How many properties to buy?



From: Andrew Scott

I guess this message could also be titled "diversification considered harmful?" - there's a bit of maths here, but I hope it doesn't scare anyone off. I worked this out on a spreadsheet, so it couldn't be that scary.

Diversification: the idea that multiple assets should be bought in order to spread money over a diverse range of areas (asset classes, suburbs, styles, etc.) This is a commonly accepted part of financial planning. But *what* exactly is the good stuff that comes from diversification?

By diversifying, you are reducing the chance that in the short term, you lose so much through failed investment that you can't achieve what you want. In order words, diversifying reduces risk.

Obviously, this oversimplifies things. Different investment philosophers from Kiyosaki to Buffett have claimed good and bad things for diversification. Who is right?

My spreadsheet maths suggests that if you are only diversifying within your property assets, then going from one property to two properties makes it less likely that you'll achieve a return on your total assets that is within 10% of the expected return.

The expected return is the weighted average of all possible returns by their probability. So, if you have two outcomes, one of which has a 10% chance (returning $1000) and the other a 90% chance (returning $2000), then the expected return is $1900.

Also, adding properties to your portfolio will probably make it even less likely that you'll achieve a return of within 10% of the expected return. Eventually you will pass a threshold, and you will be more likely to achieve higher returns, but it may not be until you've acquired five or more properties (depending on probabilities)!

However, it is not all bad. You'll also be increasingly less likely to lose the lot. But you will be increasingly less likely of having everything go your way too (easy enough to achieve when you only have one property). You will probably have a property or two end up in the doldrums.

But I've been thinking that perhaps this implication of diversity could be one explanation of why on this forum there are two main types: those with one investment property, and those will a large number of them. The problem of diversification would indicate that a kind of chasm, where for a while you are less likely to get dream returns. Once you've crossed it, by amassing a significant portfolio, you're set.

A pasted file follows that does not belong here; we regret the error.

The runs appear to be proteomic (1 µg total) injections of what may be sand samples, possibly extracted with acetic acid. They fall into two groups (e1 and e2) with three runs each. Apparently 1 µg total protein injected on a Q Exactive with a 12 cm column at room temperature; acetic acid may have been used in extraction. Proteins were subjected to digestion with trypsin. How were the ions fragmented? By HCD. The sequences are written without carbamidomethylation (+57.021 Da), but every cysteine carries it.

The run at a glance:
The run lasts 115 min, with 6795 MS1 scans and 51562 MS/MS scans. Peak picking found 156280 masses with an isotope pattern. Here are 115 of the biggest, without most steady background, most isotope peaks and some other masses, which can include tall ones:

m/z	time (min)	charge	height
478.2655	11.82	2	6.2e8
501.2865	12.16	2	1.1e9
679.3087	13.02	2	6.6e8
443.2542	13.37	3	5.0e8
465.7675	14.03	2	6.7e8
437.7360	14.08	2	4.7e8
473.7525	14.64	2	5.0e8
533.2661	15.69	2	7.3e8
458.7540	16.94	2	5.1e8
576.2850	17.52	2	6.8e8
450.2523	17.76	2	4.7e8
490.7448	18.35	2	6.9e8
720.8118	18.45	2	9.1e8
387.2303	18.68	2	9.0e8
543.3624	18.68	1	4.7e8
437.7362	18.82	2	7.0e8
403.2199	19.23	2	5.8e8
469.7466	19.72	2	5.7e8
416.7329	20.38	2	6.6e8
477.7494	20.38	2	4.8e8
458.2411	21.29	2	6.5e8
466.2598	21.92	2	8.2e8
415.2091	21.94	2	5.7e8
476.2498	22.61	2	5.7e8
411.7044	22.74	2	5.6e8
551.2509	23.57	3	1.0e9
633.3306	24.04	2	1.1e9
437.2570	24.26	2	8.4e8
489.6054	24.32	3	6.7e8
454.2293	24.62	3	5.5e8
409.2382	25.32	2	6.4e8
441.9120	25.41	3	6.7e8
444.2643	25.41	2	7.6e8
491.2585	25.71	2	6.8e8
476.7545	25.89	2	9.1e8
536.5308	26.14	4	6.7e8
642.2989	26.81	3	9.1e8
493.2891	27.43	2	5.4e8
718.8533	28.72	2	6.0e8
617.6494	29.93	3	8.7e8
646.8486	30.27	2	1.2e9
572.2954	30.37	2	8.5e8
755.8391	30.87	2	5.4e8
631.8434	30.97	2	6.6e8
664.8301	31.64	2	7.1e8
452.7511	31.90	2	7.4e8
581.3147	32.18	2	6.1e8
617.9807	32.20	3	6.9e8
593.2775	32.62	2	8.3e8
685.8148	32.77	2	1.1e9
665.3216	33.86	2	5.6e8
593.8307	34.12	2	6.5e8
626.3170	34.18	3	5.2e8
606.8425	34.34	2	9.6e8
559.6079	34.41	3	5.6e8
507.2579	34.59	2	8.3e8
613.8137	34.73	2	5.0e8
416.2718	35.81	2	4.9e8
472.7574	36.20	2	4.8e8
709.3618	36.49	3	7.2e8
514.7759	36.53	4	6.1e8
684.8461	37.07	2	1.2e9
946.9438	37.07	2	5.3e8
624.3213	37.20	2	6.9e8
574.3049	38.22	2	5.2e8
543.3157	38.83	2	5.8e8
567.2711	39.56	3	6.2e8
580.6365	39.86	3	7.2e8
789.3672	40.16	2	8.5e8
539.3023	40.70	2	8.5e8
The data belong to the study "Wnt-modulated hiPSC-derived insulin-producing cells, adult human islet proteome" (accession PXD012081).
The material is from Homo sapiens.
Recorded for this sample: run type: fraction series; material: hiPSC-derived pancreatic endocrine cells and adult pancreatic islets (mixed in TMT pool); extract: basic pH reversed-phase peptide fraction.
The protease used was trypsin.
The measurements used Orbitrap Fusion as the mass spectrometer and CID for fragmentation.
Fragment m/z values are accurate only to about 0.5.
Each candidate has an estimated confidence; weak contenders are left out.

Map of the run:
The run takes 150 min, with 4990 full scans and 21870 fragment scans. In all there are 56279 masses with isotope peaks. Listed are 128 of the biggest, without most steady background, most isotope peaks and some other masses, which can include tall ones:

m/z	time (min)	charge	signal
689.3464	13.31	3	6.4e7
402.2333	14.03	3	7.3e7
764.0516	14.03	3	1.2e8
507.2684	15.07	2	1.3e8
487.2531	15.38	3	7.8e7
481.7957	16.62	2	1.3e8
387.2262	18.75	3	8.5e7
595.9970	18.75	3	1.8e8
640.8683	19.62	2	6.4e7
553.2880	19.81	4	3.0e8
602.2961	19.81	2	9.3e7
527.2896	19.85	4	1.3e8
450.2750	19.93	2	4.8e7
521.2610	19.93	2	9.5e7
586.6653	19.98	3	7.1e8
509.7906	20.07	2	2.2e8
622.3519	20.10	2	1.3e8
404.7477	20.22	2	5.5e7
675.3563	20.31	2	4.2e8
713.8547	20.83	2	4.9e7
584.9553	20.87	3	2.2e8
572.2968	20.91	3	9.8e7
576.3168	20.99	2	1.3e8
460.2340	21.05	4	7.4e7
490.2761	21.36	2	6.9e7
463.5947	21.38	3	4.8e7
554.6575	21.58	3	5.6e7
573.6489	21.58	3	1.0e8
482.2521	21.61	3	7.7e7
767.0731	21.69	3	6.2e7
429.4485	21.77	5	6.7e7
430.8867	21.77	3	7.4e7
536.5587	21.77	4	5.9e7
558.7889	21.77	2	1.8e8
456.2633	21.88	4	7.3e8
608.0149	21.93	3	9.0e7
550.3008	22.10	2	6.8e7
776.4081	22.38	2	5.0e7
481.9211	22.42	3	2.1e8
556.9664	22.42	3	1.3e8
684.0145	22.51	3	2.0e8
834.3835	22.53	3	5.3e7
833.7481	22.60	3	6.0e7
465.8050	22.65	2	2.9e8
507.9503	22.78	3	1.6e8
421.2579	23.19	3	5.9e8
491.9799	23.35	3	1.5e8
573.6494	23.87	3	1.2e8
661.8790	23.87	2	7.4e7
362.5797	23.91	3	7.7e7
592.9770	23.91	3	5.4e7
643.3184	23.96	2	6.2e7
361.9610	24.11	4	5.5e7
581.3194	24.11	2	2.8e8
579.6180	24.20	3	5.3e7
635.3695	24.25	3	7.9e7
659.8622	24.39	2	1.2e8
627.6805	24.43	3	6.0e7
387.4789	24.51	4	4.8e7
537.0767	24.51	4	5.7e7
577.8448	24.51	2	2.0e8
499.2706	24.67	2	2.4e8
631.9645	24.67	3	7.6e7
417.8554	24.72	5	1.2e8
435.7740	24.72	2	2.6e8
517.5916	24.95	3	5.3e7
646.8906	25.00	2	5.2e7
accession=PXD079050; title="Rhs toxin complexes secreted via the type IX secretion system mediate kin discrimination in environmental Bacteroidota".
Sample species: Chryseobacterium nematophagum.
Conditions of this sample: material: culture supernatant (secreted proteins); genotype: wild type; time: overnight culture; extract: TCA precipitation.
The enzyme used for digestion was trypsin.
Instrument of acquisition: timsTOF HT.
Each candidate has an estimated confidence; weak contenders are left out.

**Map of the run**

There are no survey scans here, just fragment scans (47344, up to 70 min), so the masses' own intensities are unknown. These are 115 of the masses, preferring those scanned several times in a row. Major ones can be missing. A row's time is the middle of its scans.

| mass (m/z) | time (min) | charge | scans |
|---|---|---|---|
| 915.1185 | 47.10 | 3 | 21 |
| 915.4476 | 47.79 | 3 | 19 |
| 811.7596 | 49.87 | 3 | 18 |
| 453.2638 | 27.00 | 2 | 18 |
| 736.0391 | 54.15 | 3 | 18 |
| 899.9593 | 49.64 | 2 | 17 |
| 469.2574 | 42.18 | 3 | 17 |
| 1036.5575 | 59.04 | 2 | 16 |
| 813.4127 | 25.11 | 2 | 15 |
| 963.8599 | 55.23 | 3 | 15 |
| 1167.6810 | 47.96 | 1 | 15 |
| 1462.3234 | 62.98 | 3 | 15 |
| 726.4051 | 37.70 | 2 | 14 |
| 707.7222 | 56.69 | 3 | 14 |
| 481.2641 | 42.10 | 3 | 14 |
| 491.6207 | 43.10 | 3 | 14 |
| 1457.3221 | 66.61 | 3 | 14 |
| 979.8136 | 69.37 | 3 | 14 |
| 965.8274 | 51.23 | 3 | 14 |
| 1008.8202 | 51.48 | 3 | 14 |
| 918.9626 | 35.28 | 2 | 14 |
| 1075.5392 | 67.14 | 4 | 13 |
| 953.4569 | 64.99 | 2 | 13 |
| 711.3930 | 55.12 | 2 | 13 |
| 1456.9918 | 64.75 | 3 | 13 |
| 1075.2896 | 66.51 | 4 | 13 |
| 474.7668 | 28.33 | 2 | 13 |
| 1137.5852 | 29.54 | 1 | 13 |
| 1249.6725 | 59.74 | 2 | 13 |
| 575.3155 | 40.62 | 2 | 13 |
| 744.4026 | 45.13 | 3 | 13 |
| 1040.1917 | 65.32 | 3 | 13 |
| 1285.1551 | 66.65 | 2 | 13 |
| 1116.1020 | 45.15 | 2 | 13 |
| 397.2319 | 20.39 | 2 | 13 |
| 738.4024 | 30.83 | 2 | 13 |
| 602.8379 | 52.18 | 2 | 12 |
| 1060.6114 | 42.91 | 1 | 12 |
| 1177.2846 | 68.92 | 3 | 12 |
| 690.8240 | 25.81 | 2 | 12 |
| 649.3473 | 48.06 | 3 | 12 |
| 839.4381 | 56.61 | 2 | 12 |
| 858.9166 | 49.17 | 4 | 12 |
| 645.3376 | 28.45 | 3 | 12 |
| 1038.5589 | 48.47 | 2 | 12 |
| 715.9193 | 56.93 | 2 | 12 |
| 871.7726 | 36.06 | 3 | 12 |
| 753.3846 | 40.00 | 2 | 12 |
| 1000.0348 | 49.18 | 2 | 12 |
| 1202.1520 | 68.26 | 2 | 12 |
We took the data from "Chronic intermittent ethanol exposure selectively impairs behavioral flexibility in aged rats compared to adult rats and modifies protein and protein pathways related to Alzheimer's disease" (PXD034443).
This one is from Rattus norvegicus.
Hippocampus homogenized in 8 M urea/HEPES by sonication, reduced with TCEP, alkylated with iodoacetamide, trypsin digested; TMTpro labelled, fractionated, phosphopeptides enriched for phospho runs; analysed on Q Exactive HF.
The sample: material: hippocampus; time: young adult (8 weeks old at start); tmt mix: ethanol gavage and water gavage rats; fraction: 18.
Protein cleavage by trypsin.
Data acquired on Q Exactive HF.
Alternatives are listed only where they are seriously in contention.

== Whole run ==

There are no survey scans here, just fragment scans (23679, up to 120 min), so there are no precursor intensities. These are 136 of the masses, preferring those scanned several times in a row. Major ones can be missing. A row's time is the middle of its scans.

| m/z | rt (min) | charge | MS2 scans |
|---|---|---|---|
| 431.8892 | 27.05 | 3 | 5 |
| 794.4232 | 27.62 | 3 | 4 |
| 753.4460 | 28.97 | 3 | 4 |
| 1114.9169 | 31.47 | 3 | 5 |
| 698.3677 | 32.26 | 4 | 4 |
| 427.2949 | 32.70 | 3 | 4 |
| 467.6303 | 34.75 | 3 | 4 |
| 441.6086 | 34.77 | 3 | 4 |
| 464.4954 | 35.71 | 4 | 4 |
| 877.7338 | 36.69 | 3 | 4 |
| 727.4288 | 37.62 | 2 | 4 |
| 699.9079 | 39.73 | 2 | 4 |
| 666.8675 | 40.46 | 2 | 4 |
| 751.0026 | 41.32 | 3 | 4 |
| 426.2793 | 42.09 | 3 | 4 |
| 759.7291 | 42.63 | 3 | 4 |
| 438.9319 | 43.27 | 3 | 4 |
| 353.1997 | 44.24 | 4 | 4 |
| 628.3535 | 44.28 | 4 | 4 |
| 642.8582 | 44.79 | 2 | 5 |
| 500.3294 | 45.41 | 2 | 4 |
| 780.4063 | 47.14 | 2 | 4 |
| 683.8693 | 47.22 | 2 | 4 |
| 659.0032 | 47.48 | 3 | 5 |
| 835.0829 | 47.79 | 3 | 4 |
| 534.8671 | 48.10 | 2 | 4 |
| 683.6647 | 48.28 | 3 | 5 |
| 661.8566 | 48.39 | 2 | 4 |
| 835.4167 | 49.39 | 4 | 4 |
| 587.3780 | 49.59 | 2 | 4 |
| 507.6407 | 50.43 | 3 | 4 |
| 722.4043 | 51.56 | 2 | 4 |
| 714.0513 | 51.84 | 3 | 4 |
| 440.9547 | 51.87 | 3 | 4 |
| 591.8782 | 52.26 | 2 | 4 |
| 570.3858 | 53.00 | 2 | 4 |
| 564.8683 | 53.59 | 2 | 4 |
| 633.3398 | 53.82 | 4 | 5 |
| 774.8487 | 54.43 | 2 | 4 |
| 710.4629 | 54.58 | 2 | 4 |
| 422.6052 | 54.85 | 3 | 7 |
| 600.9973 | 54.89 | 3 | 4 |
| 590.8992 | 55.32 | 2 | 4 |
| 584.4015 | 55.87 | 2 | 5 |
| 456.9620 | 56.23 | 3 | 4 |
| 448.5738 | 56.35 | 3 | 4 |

Does this match what people have observed in the Real World?

(I have attached the Excel spreadsheet with my workings..)

Andrew Scott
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Reply: 1
From: Rolf Latham

Hi Andrew

Do you have anyone named Sim in your family tree ??

I notice some remarkable similarities :eek:)

My experience from clients is that once they have found something that has worked for them they tend to zero in on that type of property, even down to the suburb if they can.

Myth would have it that this can be a risk mitigation strategy. Certainly a lot less risky than buying soemthing you dont know in a foreign city.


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Reply: 2
From: Owen .


Your final comment on there being a gap between owning 1 IP and multiple IP's is what I am finding. 1 IP is easy to manage financially but as I buy more it is getting harder although the deals are getting better. I can't wait until I have a larger portfolio as, like you said, the numbers will work a lot better. The big pay off will be the flexibility provided by having a larger pool of properties for both growth and income.

I'm definitely going through that transitional period now.


"Gambling promises the poor what property performs for the rich – something for nothing"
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